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Tuberculosis (TB) killed 1.3 million people worldwide in 2012, while India alone accounted for 26% of total TB cases globally, the WHO said on Wednesday as it expressed concern over drug-resistant forms of the disease. The “Global tuberculosis report 2013” released in Geneva found that global TB deaths decreased to 1.3 million in 2012, which is 100,000 less than the previous year.


The most common treatment for Tuberculosis involves the prescription of one or more of the six antibiotics (pyrazinamide which inhibits fatty acid synthesis, isoniazid which inhibits mycolic acid synthesis, cycloserine or ethambutol which inhibit cell wall biosynthesis, capreomycin which inhibits the bacterium’s peptide synthesis, or rifampicin which acts on RNA polymerase) for the long term, usually between six months to three years.


Even though these anti-tuberculosis medications have been available for decades now, death rates and incidents of the infectious disease have not been declining significantly in India. For this reason, a government supported program called DOTS has been implemented in the regions of the country since 1993, and since 2006 has been extended to provide coverage to all of India’s population of more than one billion people. The strategy of the DOTS program (or Revised National Tuberculosis Control Programme as it is known in India) is to provide plentiful medication and supervised care to all those infected with the disease(7). All affected individuals are guaranteed the necessary amount of the top anti-tuberculosis drugs for the whole course of treatment. Furthermore, the affected individuals are supervised to ensure the proper intake of the medicine.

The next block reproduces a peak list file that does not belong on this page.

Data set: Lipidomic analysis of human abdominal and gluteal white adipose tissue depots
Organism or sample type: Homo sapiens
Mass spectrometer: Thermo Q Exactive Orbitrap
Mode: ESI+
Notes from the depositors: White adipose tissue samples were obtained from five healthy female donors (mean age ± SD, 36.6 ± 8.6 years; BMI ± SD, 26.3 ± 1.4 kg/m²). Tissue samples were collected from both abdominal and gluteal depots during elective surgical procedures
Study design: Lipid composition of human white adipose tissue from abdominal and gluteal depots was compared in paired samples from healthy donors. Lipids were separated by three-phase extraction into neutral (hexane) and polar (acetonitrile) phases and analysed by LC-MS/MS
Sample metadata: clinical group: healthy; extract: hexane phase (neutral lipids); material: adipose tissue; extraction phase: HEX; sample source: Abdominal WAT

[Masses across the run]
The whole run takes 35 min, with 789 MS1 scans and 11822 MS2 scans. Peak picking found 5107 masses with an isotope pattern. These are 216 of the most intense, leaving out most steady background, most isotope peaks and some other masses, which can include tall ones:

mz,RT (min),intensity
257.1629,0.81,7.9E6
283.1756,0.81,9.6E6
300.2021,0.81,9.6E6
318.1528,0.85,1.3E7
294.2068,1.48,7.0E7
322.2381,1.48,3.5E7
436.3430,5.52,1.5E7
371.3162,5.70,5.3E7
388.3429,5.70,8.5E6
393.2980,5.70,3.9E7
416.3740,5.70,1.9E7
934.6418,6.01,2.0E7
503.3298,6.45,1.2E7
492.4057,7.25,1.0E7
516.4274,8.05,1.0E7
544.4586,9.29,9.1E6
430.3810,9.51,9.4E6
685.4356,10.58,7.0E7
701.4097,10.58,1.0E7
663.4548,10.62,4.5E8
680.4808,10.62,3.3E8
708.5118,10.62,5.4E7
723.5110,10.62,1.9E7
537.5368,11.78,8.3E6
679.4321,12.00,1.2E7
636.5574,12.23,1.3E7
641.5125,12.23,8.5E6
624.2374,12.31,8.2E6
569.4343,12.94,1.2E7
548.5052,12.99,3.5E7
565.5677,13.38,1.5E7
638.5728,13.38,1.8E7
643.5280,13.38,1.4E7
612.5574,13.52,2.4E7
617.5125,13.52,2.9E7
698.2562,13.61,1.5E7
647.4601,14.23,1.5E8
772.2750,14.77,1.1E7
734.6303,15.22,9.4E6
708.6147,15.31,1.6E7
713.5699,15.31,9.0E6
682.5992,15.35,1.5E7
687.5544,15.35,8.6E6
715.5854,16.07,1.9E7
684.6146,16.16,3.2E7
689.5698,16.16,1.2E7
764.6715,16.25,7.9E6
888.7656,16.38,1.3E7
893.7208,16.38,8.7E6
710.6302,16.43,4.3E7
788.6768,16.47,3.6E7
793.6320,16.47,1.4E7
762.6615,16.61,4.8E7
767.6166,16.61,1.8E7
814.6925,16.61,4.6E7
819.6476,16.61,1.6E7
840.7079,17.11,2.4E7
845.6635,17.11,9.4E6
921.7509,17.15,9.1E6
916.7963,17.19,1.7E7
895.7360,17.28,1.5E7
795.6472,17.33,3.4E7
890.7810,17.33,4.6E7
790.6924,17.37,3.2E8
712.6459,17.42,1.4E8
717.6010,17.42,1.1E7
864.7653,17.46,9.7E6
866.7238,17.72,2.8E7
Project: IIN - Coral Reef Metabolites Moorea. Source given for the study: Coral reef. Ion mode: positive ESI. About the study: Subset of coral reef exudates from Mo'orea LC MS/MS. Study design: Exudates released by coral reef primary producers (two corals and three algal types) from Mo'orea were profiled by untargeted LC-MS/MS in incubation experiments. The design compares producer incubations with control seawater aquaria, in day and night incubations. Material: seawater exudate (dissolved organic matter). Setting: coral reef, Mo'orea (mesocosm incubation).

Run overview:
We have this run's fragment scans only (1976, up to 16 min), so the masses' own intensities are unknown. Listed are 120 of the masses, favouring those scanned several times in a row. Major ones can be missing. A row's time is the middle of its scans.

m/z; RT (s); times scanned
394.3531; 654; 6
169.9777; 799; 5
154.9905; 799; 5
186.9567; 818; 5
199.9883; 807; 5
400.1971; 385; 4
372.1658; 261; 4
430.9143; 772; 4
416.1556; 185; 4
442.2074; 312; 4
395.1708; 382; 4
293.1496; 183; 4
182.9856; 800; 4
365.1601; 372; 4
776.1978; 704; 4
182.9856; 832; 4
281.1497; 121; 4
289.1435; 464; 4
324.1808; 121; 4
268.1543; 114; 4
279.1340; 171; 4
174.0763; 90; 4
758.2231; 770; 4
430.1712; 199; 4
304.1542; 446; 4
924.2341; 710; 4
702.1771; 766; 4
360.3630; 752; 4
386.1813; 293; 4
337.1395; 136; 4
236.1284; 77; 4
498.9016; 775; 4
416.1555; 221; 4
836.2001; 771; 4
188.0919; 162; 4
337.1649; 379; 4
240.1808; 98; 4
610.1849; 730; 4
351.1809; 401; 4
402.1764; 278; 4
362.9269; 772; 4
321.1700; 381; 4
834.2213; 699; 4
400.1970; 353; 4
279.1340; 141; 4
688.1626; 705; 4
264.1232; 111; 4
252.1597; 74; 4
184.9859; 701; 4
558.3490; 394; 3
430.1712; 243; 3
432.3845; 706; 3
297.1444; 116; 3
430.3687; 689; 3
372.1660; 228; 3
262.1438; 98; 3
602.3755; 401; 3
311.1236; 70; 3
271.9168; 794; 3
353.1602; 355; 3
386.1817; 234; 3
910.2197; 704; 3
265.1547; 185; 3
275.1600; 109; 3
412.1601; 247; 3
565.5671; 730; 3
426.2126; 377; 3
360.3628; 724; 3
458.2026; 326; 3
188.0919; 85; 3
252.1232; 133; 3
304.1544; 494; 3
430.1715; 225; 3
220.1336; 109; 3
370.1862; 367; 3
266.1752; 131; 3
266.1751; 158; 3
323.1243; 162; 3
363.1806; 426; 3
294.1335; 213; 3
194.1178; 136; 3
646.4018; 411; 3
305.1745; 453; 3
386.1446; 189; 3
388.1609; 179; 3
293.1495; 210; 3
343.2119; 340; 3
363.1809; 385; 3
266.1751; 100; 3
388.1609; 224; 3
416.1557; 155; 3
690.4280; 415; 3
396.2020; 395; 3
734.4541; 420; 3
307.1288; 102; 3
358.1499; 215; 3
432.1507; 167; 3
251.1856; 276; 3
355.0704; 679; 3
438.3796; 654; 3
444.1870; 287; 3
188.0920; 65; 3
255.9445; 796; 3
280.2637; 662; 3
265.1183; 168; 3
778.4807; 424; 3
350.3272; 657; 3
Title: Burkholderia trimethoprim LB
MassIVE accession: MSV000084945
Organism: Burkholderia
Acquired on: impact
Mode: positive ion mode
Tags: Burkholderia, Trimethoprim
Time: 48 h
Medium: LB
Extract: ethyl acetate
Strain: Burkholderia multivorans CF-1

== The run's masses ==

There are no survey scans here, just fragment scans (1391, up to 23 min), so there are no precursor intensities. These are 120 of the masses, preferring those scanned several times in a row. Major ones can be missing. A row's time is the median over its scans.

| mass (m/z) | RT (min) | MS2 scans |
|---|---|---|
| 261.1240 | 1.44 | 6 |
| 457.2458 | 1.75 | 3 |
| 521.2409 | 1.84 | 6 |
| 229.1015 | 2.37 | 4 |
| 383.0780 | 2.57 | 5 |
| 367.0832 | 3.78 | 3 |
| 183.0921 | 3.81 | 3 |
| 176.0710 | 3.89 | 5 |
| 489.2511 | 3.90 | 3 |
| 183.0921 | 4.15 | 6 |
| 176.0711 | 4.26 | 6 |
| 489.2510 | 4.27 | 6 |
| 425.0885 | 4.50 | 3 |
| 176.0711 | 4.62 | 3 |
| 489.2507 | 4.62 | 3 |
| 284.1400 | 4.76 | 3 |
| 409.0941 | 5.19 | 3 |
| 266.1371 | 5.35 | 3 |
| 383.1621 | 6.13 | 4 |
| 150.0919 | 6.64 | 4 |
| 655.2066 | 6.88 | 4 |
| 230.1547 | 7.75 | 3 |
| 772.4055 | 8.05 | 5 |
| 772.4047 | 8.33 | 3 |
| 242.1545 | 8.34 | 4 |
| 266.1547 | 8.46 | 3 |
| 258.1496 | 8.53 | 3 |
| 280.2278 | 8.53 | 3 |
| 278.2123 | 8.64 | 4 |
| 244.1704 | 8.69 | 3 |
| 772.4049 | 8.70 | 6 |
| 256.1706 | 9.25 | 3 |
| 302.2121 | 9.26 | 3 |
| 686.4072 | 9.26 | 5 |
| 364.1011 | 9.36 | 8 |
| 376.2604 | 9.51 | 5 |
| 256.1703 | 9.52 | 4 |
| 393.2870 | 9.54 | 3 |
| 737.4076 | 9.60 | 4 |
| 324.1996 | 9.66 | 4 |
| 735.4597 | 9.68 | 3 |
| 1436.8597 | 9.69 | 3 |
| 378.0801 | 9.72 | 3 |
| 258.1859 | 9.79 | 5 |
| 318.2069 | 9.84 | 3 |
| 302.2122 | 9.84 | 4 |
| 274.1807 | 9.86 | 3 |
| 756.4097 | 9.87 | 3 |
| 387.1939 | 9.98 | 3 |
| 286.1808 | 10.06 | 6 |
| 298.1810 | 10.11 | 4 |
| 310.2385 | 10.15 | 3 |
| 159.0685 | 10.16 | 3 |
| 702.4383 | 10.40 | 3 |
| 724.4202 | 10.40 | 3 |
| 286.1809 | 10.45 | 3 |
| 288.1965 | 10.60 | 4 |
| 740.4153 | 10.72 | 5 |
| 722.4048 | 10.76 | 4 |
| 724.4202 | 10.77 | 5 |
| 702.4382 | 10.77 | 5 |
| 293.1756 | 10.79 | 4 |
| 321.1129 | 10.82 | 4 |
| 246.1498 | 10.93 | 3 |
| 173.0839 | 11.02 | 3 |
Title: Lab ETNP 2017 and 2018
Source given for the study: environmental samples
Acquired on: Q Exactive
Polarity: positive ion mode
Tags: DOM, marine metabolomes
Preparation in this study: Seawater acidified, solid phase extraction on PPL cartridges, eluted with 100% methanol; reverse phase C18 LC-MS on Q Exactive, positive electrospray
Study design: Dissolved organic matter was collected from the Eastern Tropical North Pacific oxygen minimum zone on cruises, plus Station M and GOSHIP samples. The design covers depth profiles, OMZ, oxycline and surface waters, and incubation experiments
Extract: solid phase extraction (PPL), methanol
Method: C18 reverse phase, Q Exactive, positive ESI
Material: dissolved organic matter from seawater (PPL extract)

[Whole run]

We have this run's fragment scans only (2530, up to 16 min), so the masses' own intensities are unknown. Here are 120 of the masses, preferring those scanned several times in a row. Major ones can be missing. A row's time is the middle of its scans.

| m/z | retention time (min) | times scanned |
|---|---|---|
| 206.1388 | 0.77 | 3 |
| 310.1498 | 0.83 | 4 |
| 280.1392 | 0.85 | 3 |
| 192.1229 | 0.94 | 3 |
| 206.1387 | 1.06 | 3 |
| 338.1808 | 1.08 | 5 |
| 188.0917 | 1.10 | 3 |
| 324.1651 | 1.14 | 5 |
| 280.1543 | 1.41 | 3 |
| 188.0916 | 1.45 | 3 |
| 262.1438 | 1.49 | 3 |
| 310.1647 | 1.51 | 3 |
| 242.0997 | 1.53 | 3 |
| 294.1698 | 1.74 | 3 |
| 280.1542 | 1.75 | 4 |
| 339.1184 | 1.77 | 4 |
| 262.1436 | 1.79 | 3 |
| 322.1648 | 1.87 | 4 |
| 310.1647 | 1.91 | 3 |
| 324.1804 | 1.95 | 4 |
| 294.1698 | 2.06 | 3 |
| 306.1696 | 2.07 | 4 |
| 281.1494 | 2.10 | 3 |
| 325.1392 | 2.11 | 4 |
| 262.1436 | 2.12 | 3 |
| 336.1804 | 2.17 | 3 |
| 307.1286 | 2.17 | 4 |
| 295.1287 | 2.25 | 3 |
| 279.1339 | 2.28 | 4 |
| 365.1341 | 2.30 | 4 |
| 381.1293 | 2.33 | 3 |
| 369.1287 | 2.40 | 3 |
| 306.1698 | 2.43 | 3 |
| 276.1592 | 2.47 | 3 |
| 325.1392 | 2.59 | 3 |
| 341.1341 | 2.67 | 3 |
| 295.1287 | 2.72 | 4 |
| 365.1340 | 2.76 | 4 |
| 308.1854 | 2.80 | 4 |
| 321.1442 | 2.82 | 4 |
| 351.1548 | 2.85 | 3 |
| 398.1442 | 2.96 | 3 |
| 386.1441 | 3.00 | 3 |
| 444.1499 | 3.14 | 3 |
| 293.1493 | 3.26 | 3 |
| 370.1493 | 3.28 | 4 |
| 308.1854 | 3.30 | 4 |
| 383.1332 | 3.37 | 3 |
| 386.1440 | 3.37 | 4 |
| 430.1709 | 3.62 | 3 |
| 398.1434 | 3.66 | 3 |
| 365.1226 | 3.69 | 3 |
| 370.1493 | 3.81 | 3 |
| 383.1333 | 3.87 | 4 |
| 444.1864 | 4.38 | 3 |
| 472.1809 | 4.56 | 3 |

Under the program, any individual can be screened for the disease free of charge (10). Today, the success rate of the program is 85%, meaning that 85% of all those who receive or have received treatment are no longer infected with Tuberculosis(11). Though the program has shown significant success in treating and diagnosing emerging cases of the disease, Tuberculosis is still a major problem in India as is evident by the appearance of drug resistant tuberculosis due to patients that do not complete the medication treatment for the prescribed term that has been a result of economic hardships(11). It would be fair to say that with improved quality of life more affected individuals would be able to complete the advised anti-tuberculosis treatment, since most of those affected live in poverty.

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